The state of Florida has recovered $5 million of the $7.5 million paid to the former CEO of the Florida Coalition Against Domestic Violence and her staff, Attorney General Ashley Moody and Gov. Ron DeSantis said during a Thursday morning news conference.
Tiffany Carr, who resigned in November 2019 from the agency she had worked at for more than two decades, will pay $2.1 million cash, according to a settlement agreed to with the state. The insurance companies representing the former Florida Coalition Against Domestic Violence officers will pay more than $1.7 million to the Department of Children and Families and a court-appointed receiver. Carr was accused of defrauding the state and federal governments by manipulating her board of directors to pad her salary in a scheme that gave her more than $7.5 million over three years.
The organization will also be dissolved, its assets liquidated, and former Florida Coalition Against Domestic Violence officers Patricia Duarte and Sandra Barnett will pay a total of $60,000. The coalition’s foundation, a separate entity created with the sole purpose of supporting the Florida Coalition Against Domestic Violence, will also be dissolved and $1.1 million will distributed directly to the 42 domestic violence centers the coalition was intended to support.
“The power that this group was given for almost 20 years — and their misrepresentation of appropriation of state and federal funds — is inexcusable, should not have happened and it cannot be allowed to happen in other organizations that may be getting funding from the state of Florida,’’ DeSantis said at a news conference in Orlando. “You got to have accountability and transparency. That was obviously lacking with this organization for many, many years.”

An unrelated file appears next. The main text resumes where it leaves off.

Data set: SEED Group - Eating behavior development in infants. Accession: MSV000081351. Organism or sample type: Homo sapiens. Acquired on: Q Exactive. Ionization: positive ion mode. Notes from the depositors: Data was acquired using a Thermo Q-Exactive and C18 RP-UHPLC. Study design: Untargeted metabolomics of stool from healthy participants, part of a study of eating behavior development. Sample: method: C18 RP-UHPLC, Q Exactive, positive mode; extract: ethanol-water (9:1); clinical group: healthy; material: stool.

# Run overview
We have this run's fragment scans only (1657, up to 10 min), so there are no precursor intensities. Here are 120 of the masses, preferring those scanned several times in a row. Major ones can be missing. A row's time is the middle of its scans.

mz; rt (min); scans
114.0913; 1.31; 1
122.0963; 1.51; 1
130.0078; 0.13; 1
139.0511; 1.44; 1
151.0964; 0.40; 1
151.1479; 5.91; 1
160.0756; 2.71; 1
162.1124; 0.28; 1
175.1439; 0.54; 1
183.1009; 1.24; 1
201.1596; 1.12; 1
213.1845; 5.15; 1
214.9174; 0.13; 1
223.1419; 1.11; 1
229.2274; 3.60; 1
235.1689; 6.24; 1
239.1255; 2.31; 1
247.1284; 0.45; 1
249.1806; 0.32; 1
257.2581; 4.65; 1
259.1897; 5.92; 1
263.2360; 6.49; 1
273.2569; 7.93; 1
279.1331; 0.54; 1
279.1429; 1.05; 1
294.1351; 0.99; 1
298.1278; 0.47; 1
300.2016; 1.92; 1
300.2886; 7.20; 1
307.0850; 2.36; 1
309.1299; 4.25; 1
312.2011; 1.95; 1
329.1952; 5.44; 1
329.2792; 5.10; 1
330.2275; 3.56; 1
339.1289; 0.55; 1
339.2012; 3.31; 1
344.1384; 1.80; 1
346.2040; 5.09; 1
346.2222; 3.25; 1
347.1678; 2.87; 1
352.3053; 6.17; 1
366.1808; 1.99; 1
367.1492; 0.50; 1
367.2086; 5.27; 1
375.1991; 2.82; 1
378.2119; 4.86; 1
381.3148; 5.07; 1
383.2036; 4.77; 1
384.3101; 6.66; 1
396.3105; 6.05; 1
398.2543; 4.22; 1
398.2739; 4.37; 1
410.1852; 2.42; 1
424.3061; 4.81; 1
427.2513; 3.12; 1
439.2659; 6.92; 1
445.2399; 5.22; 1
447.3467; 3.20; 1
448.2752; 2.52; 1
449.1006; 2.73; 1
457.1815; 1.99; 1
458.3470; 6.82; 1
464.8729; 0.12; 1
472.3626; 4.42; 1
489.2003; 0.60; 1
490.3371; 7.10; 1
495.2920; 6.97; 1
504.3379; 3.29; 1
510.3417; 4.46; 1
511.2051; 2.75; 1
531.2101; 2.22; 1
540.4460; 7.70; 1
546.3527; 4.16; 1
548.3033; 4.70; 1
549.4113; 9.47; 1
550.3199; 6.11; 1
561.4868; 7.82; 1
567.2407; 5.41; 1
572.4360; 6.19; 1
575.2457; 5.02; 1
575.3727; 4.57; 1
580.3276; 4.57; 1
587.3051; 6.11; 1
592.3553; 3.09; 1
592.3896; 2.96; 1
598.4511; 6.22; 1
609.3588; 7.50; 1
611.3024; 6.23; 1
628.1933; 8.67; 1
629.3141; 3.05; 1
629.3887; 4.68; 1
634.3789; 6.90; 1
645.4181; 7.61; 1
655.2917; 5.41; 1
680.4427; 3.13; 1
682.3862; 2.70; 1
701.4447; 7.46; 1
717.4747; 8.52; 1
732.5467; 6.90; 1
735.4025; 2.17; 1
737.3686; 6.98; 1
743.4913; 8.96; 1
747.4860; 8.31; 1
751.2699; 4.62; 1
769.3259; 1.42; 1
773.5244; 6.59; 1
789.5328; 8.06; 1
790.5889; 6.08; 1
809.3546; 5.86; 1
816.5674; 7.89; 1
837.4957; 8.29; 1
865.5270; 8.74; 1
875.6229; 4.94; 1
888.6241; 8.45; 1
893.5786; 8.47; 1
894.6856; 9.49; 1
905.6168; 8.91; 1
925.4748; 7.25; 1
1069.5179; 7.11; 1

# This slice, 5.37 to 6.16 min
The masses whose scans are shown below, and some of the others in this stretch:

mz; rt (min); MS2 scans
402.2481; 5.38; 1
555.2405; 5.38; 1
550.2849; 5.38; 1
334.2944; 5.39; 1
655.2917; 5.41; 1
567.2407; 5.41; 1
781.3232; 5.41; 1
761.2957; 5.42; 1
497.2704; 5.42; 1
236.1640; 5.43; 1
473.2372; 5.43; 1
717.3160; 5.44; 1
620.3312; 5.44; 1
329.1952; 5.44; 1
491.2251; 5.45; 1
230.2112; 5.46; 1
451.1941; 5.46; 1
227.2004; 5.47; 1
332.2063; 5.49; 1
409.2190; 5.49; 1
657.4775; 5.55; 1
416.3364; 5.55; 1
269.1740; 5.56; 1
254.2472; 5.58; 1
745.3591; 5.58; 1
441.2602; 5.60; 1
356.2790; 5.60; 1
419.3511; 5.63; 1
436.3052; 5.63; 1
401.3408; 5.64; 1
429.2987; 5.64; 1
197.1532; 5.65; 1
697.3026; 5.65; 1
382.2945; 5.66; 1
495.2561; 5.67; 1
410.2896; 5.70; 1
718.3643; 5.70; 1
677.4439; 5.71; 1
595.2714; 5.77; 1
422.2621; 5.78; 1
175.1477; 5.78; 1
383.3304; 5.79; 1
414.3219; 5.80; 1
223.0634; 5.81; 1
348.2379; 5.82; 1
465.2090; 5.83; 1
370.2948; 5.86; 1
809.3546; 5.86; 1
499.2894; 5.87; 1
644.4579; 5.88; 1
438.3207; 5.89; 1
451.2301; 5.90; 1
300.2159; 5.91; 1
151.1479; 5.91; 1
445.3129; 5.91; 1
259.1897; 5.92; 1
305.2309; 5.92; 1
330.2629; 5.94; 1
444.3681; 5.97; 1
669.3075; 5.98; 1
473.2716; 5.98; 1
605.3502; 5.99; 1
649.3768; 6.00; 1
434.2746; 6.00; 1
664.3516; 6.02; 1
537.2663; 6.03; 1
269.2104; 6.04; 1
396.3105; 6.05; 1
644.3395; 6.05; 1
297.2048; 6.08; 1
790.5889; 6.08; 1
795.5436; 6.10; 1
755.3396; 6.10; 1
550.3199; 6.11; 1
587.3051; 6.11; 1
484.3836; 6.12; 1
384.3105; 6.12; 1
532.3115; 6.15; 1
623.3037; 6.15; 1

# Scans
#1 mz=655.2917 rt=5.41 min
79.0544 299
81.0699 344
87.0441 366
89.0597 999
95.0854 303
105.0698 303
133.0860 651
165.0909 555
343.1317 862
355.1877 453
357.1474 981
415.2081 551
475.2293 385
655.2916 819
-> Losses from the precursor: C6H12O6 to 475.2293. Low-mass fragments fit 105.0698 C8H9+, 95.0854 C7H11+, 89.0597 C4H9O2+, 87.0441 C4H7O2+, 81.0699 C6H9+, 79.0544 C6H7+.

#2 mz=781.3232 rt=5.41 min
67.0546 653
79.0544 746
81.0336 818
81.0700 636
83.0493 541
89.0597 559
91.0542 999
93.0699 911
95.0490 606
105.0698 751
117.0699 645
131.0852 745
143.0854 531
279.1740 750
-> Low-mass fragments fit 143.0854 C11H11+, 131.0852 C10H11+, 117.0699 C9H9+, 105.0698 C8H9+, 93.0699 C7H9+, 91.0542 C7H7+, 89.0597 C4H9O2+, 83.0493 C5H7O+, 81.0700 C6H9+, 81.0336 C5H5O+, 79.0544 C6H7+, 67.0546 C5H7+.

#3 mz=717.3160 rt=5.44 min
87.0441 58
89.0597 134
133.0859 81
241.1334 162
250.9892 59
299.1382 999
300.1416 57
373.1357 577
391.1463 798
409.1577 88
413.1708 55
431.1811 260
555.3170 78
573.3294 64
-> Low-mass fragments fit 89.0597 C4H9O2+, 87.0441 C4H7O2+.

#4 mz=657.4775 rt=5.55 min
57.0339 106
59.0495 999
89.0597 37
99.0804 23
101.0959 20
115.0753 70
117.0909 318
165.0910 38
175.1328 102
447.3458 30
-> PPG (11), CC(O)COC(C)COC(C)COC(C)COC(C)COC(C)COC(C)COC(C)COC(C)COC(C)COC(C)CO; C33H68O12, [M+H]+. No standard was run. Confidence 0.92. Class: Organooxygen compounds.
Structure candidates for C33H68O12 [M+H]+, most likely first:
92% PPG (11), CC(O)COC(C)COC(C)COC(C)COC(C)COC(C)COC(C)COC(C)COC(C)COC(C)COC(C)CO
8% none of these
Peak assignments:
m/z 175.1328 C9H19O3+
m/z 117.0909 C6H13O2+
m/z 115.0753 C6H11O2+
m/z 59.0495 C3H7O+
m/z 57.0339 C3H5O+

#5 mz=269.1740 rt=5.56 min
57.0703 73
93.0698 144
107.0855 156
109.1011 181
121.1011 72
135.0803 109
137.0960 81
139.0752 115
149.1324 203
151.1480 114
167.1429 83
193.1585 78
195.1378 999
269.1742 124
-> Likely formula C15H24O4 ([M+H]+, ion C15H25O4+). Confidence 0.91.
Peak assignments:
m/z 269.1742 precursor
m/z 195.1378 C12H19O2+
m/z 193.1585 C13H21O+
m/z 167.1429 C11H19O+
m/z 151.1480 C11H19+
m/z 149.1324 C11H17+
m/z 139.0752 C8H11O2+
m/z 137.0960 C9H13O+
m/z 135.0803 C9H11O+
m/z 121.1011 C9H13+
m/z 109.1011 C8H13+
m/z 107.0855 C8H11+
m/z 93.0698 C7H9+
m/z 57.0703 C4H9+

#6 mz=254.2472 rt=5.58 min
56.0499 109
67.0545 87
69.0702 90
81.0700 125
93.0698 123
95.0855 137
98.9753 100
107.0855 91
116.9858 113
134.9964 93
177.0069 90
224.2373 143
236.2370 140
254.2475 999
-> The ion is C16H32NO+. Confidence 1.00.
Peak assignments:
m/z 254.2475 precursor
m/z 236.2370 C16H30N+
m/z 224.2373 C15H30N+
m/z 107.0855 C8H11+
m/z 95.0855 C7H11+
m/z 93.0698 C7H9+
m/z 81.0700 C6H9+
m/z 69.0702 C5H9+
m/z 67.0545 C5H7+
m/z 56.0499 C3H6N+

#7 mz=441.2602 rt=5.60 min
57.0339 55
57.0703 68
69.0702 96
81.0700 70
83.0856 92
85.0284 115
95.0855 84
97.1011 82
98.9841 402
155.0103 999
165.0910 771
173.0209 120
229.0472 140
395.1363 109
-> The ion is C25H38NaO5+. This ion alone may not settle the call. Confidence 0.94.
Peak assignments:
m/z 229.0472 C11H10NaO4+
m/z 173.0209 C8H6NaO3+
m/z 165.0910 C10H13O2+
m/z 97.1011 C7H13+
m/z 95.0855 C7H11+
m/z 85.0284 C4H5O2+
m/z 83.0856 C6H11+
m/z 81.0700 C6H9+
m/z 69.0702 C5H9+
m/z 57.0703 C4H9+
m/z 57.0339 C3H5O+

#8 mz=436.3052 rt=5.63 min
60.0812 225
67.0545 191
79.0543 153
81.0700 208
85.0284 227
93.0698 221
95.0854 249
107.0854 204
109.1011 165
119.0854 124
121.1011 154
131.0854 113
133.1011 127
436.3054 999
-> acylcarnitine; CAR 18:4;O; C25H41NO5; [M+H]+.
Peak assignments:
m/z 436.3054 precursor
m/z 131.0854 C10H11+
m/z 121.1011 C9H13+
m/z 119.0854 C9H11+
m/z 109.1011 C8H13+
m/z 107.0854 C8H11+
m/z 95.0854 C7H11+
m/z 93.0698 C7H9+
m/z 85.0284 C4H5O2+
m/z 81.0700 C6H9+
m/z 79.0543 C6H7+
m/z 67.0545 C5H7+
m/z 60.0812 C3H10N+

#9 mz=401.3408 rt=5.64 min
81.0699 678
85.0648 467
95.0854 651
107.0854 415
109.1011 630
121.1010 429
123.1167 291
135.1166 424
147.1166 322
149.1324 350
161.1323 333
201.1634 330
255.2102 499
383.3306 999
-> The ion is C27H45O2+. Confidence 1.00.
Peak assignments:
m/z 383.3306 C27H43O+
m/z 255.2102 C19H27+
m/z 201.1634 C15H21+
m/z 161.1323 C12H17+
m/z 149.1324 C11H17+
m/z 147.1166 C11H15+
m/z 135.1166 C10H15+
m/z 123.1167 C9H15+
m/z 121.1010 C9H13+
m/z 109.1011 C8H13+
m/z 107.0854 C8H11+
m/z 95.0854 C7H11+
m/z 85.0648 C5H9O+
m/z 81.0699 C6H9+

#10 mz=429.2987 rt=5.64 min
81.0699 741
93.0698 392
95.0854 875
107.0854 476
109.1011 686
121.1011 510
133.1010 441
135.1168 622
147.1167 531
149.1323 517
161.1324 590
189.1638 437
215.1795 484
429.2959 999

In a statement, Carr’s attorney, Chris Kise, defended her behavior, noting that the settlement does not admit any liability and she agreed to repay the money “to eliminate the uncertainty, burden, and expense of further protracted litigation.” He said she wanted to ensure “the proceeds would be distributed for the benefit of the victims of domestic violence.”
The settlement will resolve two civil lawsuits filed by the state against Carr, a lawsuit by the state-appointed receiver, and two lawsuits filed by the Hanover Insurance and Travelers Insurance, which each represented the coalition and its board of directors.
The Florida House, working on information first disclosed by the Miami Herald, discovered a scheme by the coalition and some members of its board of directors to pad the salary of Carr and her deputies and allow them to cash in paid time off with funds intended to be used to help victims of domestic abuse.
During that time, documents provided to the House Public Integrity and Ethics Committee showed a small group of members of the board, appointed by Carr, operated as the compensation committee and padded her compensation while she claimed she had a brain tumor but produced no evidence of a medical condition.
“This is how the scheme worked,’’ Moody said at the press conference.“ Carr stacked the Florida Coalition of Domestic Violence board with beneficiaries of the organization’s funding. And then at the end of the year, when the organization was supposed to return its money that was not given directly to the domestic violence centers to the state, it was then that she would arrange for the modification of her compensation in the form of bonuses, raises and, particularly, take paid time off.